Adventures in Advaita Vedanta, the philosophy and science of spirit. We are one you and I; are you curious why?..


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Invite The Light

Hari Om
Monday is AUM-day; in search of meditation

For the next stage of our investigation on meditation, we are going to study - and practice! - japa as a means to tame the mind and we shall investigate the Gayatri Mantra.

Today we return to text. Please do reread the previous Gayatri post, just to connect the flow of thought.

Very good. What, then, is the chchhandas of the gayatri chants? The metre is three paadas (lines or sentences) each constituted of eight syllables ('beats'). This is without the vyahRtis - the references to lokas. Thus;

This is the basic. You will at times find that the pranava (OM) is put ahead of 'tat' and the final held together as 'nyam'. Sri Adi Shankara builds arguments in his commentary on Brhadaaranyaka Upanishad for this being a compound word, 'ni' and 'am', grammar rules permitting double-syllable through the joining letter 'y'.  Indeed, you will often here the mantra chanted differently in different areas and this will, in part, depend on the chanting tradition which has been passed through 'gotra' - the male ancestral lineage - each family having their own technique; but also in part to do with parampara of Guru-line. The presentation here will be from the parampara direct from Shankara of Shrinigar line. The important thing is to know that regardless of the udatta and anudatta (the rise and fall emphases) according to each tradition, or the pronunciation or addition of pranava, the chchhandas does not change and will always be of the 8-8-8 flow.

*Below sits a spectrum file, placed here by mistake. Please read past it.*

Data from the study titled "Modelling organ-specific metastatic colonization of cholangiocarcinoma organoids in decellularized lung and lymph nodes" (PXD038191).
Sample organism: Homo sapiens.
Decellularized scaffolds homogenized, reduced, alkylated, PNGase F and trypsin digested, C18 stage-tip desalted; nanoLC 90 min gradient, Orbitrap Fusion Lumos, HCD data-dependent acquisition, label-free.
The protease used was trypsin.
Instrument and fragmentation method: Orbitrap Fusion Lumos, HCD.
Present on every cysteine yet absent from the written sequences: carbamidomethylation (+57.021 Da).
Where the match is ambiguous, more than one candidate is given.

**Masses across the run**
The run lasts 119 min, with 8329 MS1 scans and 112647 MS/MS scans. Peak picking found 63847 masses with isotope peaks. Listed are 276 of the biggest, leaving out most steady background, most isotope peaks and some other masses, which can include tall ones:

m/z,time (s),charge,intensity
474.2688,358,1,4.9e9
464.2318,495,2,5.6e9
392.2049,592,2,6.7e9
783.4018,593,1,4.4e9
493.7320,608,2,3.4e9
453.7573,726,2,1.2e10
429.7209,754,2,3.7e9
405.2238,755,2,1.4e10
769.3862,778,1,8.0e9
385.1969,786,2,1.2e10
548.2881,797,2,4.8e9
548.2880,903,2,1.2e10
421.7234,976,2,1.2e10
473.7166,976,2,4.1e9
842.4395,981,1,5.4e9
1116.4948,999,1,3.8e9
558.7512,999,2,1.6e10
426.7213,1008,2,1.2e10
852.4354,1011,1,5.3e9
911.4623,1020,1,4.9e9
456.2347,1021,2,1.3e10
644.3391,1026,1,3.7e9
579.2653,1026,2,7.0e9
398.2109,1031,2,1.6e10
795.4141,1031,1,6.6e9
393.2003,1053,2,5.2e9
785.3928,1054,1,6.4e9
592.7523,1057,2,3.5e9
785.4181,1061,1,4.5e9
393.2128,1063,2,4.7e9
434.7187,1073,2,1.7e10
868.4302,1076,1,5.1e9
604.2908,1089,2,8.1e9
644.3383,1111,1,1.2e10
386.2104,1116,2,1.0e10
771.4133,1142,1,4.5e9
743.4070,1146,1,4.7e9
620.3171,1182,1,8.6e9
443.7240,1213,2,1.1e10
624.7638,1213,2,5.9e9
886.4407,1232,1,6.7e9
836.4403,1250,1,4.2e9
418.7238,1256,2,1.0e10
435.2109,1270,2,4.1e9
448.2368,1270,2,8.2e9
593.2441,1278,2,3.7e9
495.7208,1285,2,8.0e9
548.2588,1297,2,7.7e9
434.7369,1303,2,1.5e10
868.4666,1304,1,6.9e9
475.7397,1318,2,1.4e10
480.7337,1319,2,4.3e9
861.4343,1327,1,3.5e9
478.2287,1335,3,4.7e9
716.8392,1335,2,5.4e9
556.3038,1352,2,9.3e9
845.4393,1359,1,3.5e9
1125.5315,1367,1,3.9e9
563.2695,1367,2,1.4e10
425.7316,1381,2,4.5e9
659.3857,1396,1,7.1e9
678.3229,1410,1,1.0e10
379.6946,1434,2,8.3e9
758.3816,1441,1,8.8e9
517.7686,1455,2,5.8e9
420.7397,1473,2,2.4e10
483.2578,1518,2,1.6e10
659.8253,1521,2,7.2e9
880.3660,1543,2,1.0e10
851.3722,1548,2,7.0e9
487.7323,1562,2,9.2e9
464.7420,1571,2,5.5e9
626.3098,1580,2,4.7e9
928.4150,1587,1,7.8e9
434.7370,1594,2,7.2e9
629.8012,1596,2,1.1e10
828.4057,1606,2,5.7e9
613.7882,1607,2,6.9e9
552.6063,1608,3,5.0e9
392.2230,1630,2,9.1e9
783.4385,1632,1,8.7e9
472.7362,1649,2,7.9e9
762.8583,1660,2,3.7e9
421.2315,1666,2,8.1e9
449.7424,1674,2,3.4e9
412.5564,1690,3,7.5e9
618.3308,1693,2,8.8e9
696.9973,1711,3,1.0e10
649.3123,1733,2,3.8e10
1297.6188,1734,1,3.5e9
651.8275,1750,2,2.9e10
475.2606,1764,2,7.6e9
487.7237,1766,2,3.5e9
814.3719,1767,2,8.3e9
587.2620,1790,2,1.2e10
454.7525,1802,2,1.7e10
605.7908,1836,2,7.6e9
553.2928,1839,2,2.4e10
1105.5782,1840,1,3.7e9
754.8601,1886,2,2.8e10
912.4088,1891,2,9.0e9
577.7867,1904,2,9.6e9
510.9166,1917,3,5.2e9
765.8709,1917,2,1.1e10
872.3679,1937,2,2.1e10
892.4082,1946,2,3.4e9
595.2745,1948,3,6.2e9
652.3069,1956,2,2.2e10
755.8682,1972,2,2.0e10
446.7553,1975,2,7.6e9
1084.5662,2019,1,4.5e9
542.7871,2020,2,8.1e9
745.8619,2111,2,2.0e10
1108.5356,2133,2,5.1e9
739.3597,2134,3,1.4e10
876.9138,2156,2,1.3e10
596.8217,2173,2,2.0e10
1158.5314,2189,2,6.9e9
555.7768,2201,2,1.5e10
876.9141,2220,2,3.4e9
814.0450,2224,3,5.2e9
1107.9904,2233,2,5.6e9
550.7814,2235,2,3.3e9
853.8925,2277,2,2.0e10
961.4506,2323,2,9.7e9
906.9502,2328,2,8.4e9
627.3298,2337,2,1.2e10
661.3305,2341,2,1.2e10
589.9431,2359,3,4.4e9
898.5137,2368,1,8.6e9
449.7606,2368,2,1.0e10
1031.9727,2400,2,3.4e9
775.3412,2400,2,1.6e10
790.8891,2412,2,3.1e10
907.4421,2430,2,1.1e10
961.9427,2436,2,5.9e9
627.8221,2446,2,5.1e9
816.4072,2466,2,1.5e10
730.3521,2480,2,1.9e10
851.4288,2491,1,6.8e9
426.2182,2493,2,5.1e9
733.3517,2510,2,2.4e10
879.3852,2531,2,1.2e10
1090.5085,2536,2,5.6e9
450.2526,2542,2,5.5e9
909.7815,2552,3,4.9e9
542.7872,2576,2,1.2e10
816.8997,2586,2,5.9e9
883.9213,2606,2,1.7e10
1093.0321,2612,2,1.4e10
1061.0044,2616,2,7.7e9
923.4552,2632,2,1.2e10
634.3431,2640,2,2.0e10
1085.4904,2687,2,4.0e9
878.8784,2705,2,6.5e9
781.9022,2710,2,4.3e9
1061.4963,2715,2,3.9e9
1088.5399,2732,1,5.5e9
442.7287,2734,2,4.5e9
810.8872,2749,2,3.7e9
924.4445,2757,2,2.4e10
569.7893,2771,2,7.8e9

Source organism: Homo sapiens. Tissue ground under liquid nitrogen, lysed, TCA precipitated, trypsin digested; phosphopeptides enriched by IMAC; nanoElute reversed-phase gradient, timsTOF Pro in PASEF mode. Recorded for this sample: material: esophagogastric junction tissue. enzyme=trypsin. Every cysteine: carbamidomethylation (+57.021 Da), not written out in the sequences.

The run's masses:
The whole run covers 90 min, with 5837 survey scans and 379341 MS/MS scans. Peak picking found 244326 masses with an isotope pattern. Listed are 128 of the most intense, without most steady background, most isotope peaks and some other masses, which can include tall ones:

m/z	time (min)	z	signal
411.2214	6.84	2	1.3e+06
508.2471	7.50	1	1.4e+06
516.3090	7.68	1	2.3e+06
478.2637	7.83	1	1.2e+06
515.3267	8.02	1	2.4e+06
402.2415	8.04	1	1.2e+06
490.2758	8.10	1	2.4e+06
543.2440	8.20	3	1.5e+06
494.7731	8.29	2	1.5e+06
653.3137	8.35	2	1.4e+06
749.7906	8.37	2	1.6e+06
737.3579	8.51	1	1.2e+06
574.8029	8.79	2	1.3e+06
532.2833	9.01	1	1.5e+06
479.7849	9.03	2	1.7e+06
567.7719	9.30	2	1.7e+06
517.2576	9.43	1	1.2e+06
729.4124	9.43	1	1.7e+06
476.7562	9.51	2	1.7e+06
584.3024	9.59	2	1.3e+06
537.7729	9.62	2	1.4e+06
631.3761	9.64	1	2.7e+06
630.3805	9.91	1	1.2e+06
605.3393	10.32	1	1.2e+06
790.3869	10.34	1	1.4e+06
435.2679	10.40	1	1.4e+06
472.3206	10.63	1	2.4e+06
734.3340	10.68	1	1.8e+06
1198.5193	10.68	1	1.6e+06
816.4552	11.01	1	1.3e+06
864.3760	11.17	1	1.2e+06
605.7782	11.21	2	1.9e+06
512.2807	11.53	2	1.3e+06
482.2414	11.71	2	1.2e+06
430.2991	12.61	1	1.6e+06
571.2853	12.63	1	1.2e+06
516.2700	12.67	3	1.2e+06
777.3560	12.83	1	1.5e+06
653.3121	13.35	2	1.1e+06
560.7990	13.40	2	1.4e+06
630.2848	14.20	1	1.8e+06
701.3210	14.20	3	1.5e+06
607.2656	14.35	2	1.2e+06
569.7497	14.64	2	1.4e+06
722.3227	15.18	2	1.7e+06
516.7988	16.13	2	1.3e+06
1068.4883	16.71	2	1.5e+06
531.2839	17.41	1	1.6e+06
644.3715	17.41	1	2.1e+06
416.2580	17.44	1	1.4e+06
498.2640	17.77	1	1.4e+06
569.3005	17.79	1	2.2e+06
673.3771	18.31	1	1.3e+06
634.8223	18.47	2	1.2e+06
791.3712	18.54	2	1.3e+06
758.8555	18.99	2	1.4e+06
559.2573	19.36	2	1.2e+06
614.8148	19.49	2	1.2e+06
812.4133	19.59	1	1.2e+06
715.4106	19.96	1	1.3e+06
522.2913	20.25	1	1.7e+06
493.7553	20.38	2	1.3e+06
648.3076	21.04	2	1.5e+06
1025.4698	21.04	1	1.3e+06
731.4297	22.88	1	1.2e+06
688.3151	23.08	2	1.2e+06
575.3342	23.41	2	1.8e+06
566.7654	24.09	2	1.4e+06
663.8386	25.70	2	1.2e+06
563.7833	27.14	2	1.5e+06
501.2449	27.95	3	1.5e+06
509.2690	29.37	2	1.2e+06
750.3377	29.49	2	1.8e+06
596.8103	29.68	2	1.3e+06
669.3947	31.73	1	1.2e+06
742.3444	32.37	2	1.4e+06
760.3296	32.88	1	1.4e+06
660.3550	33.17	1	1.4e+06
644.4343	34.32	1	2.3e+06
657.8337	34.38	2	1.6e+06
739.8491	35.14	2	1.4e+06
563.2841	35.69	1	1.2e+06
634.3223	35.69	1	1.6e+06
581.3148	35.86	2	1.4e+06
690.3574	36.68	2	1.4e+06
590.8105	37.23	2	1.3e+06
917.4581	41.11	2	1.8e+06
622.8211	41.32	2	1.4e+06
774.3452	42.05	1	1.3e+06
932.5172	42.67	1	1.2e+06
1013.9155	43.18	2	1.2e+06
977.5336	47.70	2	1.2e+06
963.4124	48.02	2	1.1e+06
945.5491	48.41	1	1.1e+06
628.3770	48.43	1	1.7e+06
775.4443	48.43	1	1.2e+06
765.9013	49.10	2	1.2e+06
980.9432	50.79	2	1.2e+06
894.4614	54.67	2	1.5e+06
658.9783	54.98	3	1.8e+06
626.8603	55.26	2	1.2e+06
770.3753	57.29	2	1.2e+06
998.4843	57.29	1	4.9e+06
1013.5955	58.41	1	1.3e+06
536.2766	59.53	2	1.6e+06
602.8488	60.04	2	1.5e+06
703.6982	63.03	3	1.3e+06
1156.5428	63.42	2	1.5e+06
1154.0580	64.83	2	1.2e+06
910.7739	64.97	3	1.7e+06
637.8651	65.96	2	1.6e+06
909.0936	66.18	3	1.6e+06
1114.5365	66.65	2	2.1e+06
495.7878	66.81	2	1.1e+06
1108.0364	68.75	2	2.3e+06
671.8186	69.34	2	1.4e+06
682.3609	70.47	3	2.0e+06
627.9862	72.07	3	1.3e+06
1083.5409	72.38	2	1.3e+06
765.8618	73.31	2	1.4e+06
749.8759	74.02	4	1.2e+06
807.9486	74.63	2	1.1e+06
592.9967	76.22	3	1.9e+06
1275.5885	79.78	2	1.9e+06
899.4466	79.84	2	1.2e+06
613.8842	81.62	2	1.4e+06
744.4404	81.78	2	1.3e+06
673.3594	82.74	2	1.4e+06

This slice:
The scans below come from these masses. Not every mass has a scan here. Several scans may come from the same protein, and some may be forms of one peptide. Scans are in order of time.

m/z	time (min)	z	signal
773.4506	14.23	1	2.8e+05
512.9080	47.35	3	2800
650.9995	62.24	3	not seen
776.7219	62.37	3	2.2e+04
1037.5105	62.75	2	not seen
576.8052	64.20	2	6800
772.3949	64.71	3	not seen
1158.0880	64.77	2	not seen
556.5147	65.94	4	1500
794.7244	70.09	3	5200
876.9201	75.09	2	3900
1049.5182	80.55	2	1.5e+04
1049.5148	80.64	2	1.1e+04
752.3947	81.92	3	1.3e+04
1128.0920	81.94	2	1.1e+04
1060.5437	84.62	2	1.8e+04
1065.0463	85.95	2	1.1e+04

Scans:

The (Savitri) Gaayatrii first appears in the Rig-veda and it is said that the person who 'received' it (the 'seer'/Rshi), was Vishvaamitra. There are those who debate whether the dedication is indeed to the Sun God SavitR, however it is not so difficult to accept, when the reference within the mantra is all about the encompassing light of the soul and the sun is what provides the best of light in each of our days.

Now, perhaps, is the time to give a translation -
Tat:  That (God);
Savitur: the Sun, Creator (source of all life);
Vareñyam: adore;
Bhargo: effulgence (divine light);
Devasya: supreme Lord;
Dhīmahi: meditate;
Dhiyo: the intellect;
Yo: May this light;
Nah: our;
Prachodayāt: illumine/inspire.

To put that more eloquently in English; "We meditate upon the auspicious holy light of the Lord Sun; may that heavenly light illumine the thought-flow in our intellect." (There will be a little more exploration of meaning to conclude this particular study, very soon.)

When we add the vyahRtis ahead of the mantra (which ought always to be done) we are inciting the physical (bhur), the mental (buvaH) and the spiritual (svaH) to combine with that inspirational light of Knowledge.

Now, all that remains today is to refer you back to the short practice sound clip which was provided in earlier studies on the mantra. You will of course find many presentations of the mantra in various parts of the ether; but perhaps you will understand that for saadhana and in relation to your studies here at AV-blog, the request is for you to follow as closely as possible what is given here. It is not that others are 'wrong' - but, in the end, 'too many cooks … spoiled broth…' and all that! It is always advisable, if you are comfortable with a lineage of teaching, to stick with that. Consistency is then assured.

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Hari OM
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